It's no secret that comic book adaptations have been dominating the box office lately, in the United States and internationally.
The film industry has always looked to other art forms for source material, whether it be novels or stage plays. Comic book movies were once a major risk, considering the large budgets typically involved and the perception of comics as "kid's stuff."
Thanks to major technological advances, movies have only recently been able to capture the spectacle and imagination of superhero comics. Comic books proved to be reliable source material for blockbusters throughout the 2000s, culminating in the massive successes of The Dark Knight and Iron Man in 2008.
The link between comics and film may have only recently become obvious, but the two medias have shared a great deal since the early 20th century. Where most forms of storytelling are driven by written or spoken word, comics and film (and, more recently, video games) are unique in their visual focus. The two media are at their best when dialogue and narration are used to support the narrative, not to tell it. The mantra "show, don't tell" may have originated in literature, but it became one of the foundational principles of screenwriting.
Due to their common elements, movies and comics have influenced one another quite deeply. However, the two media are still extremely different, and stories often make major adjustments in the adaptation process. While readers have long complained that "the book was better," it's even more uncommon for comic book adaptations to stick to the source.
No comics creator has seen their work adapted as faithfully as Frank Miller, the writer and artist behind 300 and Sin City. The adaptations of both stories are visually and narratively close to the source, borrowing dialogue verbatim and recreating his artwork with obsessive precision. This is in large part due to his uncommon level of involvement in the adaptations, having served as co-director of Sin City and executive producer of 300. Both adaptations were also helmed by directors (Robert Rodriguez and Zack Snyder) who are known for extremely stylized films.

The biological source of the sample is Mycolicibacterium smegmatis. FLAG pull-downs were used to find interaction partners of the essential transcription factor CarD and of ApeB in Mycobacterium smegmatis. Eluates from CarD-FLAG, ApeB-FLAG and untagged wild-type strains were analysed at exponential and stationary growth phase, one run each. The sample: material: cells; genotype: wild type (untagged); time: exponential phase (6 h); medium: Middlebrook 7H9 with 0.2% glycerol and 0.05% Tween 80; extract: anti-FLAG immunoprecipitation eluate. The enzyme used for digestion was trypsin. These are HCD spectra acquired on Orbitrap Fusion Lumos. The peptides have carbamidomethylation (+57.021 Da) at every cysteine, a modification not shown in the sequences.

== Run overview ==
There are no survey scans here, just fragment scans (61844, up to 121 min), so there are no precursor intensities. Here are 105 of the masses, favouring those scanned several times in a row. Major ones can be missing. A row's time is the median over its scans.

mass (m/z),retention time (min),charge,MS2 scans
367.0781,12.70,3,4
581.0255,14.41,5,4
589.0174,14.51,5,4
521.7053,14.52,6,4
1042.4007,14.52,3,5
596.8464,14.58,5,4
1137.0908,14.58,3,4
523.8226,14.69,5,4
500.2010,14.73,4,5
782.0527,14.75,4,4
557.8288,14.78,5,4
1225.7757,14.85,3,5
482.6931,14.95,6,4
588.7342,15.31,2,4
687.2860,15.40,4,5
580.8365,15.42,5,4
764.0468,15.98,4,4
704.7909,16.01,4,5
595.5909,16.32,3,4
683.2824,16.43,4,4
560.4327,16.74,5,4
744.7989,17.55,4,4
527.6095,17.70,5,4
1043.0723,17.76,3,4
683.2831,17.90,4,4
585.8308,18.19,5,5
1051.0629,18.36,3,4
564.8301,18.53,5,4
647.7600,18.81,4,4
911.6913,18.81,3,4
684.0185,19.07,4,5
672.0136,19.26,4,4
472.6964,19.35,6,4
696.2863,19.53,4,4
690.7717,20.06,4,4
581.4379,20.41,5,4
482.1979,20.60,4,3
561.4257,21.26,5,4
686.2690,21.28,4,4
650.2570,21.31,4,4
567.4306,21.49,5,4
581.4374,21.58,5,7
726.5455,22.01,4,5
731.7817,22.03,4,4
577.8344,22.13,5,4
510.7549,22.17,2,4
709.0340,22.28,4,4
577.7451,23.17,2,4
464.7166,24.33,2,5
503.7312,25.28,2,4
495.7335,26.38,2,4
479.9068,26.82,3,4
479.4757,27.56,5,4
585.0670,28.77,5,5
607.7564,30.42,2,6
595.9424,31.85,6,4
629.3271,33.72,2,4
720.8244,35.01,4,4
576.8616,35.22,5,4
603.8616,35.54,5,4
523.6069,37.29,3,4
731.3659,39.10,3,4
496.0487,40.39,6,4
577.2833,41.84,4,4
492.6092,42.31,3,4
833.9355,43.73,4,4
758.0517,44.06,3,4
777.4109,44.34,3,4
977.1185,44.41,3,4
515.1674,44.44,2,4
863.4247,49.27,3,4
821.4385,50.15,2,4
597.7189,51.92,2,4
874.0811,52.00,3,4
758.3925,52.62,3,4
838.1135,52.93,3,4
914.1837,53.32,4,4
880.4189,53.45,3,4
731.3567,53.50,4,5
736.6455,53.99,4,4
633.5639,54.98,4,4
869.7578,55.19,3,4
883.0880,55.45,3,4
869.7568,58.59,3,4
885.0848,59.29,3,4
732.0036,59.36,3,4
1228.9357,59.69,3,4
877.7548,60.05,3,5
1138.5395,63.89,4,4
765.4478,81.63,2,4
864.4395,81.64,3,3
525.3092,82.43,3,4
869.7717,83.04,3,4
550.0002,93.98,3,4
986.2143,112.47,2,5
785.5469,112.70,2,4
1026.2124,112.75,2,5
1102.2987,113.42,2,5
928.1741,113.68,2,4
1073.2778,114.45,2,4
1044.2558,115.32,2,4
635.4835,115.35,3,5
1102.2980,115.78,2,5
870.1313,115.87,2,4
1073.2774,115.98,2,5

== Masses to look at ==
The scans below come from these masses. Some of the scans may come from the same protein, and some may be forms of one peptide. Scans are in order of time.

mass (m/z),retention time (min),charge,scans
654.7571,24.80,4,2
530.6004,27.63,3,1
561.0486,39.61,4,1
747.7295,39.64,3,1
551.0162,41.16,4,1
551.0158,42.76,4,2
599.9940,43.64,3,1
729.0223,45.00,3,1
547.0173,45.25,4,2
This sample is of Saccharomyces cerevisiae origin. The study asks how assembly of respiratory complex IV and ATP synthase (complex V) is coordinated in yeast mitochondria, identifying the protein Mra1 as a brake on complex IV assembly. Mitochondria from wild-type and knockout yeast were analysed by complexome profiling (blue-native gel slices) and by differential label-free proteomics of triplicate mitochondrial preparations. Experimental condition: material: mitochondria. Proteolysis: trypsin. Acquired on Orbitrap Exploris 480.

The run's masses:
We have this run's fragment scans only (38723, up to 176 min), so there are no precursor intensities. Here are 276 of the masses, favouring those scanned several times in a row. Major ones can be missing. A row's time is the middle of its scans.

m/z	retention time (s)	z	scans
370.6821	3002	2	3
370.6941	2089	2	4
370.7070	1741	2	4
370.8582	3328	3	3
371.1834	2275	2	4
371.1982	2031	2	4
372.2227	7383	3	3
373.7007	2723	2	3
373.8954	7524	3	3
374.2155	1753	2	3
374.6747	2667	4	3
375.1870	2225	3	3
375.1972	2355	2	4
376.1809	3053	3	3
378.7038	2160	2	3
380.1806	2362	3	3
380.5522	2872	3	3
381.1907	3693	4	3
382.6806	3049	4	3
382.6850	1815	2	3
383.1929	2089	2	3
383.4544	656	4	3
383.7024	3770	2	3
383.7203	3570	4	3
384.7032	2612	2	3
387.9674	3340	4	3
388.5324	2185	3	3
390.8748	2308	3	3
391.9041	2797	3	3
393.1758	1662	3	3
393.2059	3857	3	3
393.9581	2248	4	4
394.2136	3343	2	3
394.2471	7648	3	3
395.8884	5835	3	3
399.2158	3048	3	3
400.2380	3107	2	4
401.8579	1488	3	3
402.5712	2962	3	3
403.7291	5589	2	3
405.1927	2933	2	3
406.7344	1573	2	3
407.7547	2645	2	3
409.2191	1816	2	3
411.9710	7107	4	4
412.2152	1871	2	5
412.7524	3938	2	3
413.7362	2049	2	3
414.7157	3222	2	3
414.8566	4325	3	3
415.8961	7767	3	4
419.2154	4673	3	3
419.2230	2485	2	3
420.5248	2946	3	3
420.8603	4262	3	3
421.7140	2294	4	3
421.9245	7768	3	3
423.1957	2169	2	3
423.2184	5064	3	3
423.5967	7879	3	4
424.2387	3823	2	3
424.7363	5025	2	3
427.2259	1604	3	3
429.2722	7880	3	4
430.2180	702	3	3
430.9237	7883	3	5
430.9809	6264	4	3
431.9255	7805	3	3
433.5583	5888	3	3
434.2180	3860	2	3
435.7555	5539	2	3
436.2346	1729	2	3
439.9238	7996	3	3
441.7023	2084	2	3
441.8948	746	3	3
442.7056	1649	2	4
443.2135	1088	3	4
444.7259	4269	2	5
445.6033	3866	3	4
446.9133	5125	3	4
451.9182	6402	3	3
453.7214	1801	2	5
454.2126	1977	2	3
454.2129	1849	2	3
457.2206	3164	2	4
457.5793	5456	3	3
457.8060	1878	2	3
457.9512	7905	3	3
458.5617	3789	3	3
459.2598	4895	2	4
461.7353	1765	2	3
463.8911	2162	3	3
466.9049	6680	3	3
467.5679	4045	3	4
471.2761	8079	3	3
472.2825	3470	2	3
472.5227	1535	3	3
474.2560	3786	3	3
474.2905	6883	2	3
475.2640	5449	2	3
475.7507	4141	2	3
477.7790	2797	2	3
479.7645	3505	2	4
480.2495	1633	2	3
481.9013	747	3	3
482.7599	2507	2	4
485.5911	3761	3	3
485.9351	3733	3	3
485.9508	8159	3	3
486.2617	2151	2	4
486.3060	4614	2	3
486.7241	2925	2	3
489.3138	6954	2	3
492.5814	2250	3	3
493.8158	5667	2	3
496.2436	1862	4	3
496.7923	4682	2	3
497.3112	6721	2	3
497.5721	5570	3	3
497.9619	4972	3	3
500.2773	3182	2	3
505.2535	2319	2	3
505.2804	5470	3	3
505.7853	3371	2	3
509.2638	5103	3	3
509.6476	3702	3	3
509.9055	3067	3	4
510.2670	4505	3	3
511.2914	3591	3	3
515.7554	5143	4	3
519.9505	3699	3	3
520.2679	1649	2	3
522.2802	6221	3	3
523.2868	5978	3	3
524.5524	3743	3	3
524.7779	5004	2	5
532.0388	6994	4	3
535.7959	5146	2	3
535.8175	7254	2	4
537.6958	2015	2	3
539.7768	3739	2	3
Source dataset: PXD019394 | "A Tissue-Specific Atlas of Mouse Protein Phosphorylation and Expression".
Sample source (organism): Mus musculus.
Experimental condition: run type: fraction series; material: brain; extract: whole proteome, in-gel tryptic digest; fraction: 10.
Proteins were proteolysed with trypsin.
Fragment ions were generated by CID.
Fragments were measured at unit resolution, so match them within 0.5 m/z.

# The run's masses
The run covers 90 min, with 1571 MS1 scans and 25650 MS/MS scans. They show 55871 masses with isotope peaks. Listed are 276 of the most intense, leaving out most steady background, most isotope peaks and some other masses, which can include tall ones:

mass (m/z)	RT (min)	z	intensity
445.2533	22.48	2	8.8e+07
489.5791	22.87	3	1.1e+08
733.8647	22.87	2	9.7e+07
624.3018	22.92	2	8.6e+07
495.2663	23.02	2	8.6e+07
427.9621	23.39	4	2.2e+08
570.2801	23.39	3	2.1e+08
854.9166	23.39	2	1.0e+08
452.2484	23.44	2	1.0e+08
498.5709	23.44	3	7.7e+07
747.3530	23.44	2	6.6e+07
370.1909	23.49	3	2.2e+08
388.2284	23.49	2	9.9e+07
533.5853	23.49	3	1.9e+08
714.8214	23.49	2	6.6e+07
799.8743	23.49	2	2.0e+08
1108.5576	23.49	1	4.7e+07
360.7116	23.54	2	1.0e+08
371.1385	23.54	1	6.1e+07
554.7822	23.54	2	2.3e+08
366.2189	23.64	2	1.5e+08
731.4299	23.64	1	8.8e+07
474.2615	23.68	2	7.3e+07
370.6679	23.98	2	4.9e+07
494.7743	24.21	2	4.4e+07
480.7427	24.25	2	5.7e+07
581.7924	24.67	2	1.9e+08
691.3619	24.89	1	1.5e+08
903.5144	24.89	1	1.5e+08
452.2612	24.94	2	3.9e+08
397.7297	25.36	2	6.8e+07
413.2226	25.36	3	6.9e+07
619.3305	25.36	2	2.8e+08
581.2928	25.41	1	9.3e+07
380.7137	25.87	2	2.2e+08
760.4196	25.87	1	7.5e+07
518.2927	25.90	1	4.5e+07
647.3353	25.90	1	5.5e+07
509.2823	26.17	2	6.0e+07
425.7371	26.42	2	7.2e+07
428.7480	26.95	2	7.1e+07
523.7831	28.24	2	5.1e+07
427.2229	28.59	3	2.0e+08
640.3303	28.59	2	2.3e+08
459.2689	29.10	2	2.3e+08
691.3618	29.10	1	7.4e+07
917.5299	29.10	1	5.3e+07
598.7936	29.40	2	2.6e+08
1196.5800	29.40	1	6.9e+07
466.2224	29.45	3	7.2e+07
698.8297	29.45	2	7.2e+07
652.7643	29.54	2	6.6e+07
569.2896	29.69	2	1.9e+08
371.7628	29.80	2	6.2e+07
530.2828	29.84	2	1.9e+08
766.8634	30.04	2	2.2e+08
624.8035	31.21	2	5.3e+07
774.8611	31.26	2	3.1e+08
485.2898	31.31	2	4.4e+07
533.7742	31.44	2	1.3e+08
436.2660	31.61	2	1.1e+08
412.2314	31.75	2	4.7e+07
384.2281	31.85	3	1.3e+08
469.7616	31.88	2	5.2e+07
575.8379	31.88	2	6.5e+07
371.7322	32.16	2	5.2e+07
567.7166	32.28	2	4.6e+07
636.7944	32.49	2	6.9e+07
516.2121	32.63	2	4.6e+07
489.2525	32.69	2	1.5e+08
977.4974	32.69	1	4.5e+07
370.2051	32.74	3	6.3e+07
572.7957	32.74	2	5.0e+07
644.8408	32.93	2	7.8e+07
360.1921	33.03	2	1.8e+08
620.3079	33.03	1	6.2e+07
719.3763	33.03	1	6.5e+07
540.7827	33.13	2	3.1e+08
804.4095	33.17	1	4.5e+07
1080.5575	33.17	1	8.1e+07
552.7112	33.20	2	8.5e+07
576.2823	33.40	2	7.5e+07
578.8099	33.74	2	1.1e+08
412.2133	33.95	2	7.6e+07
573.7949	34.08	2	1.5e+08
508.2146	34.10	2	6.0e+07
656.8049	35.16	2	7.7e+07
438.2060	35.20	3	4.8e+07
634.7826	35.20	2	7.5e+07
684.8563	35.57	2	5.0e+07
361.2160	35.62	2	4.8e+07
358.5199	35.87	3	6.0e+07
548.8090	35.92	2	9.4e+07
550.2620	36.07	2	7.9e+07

These stories were also particularly well-suited for film adaptations. 300 was a simple standalone story that fit within the constraints of a two hour film, free of the complex continuity that characterizes mainstream superhero comics. Sin City was inspired by film noir, featuring the visual style and stock characters commonly used by the genre. Few comics lend themselves so well to film adaptations.
Superhero comics mainly unfold as self-contained issues or long story arcs, often featuring several issues and countless tie-ins. Single issues are far too short to provide the basis for a feature film, whereas full story arcs are usually too long and complex. As a serialized medium, superhero comics may draw upon decades of previous stories, and assume the reader has some level of familiarity with them. As a result, most comic adaptations mix and match a few minor elements from existing story arcs, but follow a mostly original storyline.
Marvel can publish hundreds of comics in a single year, but only produce two or three films in the same time frame. Attempting to capture the vastness and complexity of superhero universes can result in movies feeling overstuffed and convoluted. Last year's Avengers: Age of Ultron struggled to balance its massive cast of characters, and even this year's Captain America: Civil War was generally agreed to be another Avengers movie, with far too many characters to really be considered a Captain America story.
Obviously, Hollywood's focus on superhero adaptations is playing out quite successfully. However, it's worth noting that superhero comics do not naturally lend themselves to film adaptations, while comics from many other genres do. This isn't to say that superhero adaptations are a lost cause, but that comics have a lot more to offer than superheroes.